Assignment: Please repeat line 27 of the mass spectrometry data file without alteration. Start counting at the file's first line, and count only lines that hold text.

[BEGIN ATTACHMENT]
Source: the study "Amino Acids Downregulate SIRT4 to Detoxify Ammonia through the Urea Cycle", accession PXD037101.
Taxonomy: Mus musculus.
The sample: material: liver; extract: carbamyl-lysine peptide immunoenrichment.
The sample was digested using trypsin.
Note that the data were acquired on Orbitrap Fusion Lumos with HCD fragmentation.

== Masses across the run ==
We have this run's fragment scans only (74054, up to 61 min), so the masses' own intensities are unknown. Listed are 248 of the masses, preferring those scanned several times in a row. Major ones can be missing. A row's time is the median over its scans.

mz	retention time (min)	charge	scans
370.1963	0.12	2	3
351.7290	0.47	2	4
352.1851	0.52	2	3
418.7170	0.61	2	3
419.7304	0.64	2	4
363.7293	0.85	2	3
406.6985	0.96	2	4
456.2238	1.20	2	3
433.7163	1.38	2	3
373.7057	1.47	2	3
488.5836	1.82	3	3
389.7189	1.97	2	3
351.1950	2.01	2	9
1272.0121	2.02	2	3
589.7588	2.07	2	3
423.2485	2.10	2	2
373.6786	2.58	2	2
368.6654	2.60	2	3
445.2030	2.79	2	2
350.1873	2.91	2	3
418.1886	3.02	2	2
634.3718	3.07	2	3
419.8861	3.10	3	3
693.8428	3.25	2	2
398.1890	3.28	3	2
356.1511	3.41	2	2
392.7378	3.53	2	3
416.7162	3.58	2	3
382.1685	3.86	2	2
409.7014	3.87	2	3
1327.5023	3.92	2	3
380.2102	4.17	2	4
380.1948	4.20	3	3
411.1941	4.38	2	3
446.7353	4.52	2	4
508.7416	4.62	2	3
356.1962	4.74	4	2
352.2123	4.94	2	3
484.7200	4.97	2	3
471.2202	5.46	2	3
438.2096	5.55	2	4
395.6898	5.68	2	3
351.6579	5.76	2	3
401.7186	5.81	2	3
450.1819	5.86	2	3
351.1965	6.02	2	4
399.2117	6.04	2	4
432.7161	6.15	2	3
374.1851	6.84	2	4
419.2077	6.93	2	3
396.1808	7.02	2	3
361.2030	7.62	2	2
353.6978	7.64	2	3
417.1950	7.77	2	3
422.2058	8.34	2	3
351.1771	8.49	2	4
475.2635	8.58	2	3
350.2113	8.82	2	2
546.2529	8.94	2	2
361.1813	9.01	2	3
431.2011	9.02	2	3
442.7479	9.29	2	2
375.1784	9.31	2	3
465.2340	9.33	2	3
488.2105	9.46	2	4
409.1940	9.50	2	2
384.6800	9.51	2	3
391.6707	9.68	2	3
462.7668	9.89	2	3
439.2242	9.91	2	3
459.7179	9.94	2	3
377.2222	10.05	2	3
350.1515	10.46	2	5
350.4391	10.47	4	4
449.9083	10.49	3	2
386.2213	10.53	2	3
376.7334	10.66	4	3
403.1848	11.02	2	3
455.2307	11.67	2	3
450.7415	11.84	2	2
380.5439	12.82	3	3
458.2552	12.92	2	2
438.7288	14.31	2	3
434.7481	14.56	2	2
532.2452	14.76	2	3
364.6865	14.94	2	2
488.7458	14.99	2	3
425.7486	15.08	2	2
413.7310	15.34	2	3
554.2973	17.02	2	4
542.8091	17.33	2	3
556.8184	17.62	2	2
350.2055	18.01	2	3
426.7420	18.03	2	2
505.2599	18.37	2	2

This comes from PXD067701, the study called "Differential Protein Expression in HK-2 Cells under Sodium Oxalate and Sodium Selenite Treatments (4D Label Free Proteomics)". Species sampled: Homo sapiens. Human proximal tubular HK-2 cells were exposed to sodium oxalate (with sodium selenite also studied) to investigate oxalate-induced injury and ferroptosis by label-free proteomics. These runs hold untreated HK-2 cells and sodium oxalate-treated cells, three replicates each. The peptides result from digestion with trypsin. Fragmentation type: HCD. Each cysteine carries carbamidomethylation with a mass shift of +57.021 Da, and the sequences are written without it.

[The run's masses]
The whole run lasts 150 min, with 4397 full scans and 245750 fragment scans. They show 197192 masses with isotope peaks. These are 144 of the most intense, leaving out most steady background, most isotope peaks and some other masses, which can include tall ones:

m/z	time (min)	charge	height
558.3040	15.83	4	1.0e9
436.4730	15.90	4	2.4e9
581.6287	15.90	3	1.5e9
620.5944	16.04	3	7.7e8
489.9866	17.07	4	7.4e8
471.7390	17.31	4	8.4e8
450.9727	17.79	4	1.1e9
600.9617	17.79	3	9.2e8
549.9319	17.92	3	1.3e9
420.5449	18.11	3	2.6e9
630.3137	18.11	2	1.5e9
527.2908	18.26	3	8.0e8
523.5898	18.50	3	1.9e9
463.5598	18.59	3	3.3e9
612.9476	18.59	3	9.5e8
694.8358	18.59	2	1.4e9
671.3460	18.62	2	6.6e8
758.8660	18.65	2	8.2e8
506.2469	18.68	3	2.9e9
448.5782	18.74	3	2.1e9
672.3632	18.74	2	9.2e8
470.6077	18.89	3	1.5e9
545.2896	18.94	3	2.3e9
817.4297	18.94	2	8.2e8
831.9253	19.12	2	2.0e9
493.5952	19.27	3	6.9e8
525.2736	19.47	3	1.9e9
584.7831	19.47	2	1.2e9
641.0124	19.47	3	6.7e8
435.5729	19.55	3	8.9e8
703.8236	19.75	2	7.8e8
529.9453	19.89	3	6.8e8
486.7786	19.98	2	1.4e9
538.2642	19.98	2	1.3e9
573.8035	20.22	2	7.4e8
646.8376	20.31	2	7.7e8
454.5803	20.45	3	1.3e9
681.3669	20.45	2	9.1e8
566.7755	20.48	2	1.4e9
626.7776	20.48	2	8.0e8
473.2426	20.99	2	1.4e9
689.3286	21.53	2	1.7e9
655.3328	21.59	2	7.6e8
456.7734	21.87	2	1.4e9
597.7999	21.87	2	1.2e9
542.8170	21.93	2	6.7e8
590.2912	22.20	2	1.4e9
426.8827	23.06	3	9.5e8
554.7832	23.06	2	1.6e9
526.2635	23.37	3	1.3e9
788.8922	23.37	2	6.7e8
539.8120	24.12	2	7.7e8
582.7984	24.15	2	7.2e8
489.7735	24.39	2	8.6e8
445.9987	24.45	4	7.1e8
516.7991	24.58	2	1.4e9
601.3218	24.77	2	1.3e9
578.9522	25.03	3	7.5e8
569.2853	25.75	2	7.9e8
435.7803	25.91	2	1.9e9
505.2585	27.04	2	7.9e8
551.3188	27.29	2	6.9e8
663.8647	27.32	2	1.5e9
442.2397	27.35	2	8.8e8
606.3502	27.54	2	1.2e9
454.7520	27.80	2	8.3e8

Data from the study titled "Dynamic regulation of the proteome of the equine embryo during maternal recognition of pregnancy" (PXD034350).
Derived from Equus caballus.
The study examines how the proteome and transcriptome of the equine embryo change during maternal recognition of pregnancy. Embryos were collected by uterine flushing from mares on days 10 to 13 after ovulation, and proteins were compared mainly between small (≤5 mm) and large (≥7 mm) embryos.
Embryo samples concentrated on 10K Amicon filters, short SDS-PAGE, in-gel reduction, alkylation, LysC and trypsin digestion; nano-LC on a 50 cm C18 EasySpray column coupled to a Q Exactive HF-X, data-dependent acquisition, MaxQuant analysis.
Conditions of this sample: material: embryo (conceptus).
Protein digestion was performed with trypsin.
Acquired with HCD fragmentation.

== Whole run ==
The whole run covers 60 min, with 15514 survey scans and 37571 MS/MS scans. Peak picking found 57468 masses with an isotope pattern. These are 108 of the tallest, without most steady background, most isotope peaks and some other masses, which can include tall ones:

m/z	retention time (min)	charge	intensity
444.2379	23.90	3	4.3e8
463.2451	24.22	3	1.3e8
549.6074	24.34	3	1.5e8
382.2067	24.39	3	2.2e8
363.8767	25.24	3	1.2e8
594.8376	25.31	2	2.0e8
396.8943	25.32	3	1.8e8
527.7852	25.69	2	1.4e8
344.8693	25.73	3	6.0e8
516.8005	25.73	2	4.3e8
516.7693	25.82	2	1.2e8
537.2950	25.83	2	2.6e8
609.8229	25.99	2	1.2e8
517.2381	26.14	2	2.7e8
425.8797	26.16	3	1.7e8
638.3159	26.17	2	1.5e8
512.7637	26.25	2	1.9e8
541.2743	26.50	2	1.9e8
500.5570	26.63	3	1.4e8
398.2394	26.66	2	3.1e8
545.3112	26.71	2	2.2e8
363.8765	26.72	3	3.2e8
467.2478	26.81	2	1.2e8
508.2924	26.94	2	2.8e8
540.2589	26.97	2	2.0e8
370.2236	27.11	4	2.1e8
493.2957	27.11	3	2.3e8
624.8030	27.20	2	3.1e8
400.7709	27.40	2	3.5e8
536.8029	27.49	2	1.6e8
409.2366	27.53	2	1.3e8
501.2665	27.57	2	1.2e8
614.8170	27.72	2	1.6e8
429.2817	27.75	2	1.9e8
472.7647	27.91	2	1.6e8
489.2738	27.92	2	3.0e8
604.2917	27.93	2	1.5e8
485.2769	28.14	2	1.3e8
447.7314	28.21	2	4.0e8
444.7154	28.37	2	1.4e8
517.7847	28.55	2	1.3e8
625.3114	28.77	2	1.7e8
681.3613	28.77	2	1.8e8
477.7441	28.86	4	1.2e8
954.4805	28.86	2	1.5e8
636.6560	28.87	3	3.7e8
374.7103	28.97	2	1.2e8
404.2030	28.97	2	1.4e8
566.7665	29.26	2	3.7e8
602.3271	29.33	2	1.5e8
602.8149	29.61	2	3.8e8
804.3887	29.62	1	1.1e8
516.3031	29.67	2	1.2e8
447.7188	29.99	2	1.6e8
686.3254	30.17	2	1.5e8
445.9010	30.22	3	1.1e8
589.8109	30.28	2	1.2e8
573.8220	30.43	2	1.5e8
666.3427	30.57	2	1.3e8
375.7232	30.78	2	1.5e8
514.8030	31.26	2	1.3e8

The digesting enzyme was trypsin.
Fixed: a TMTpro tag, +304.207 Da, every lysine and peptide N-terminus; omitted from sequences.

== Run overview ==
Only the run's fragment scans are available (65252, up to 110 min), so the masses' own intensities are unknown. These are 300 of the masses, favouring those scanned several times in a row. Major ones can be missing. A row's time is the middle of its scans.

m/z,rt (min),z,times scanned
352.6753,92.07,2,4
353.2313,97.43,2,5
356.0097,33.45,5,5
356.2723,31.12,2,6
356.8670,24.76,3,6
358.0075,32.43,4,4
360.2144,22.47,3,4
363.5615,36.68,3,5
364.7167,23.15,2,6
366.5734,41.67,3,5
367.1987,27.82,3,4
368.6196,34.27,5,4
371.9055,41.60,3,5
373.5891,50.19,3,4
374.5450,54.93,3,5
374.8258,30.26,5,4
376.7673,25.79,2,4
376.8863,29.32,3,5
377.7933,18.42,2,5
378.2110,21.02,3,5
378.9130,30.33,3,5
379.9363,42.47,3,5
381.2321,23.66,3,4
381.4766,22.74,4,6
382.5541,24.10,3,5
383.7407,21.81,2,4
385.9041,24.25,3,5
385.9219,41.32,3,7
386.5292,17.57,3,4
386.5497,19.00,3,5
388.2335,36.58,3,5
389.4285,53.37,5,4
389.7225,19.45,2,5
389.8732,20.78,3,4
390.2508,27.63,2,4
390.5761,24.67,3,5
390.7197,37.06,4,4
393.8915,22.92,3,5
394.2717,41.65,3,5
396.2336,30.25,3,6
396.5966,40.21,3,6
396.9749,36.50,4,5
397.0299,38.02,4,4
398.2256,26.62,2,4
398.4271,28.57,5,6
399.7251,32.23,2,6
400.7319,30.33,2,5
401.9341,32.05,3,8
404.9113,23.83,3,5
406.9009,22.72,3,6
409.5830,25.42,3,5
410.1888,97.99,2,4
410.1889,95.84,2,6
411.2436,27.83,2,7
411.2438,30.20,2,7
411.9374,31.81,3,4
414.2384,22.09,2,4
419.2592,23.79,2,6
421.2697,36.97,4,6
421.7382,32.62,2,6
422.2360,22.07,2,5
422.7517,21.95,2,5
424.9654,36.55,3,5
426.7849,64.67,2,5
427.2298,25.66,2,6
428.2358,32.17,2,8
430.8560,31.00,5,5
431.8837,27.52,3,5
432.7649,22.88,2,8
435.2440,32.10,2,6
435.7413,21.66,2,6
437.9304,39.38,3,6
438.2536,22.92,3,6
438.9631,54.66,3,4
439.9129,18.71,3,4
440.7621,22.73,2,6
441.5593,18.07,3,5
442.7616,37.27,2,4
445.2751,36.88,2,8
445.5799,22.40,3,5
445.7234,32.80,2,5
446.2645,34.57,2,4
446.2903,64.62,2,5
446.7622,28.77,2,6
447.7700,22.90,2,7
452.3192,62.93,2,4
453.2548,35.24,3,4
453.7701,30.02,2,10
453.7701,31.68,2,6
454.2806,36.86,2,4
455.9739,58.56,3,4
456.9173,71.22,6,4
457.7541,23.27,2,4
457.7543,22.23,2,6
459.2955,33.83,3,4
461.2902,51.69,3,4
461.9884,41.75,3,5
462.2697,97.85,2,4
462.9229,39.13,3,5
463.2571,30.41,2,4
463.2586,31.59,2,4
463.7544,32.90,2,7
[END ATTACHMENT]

445.2030	2.79	2	2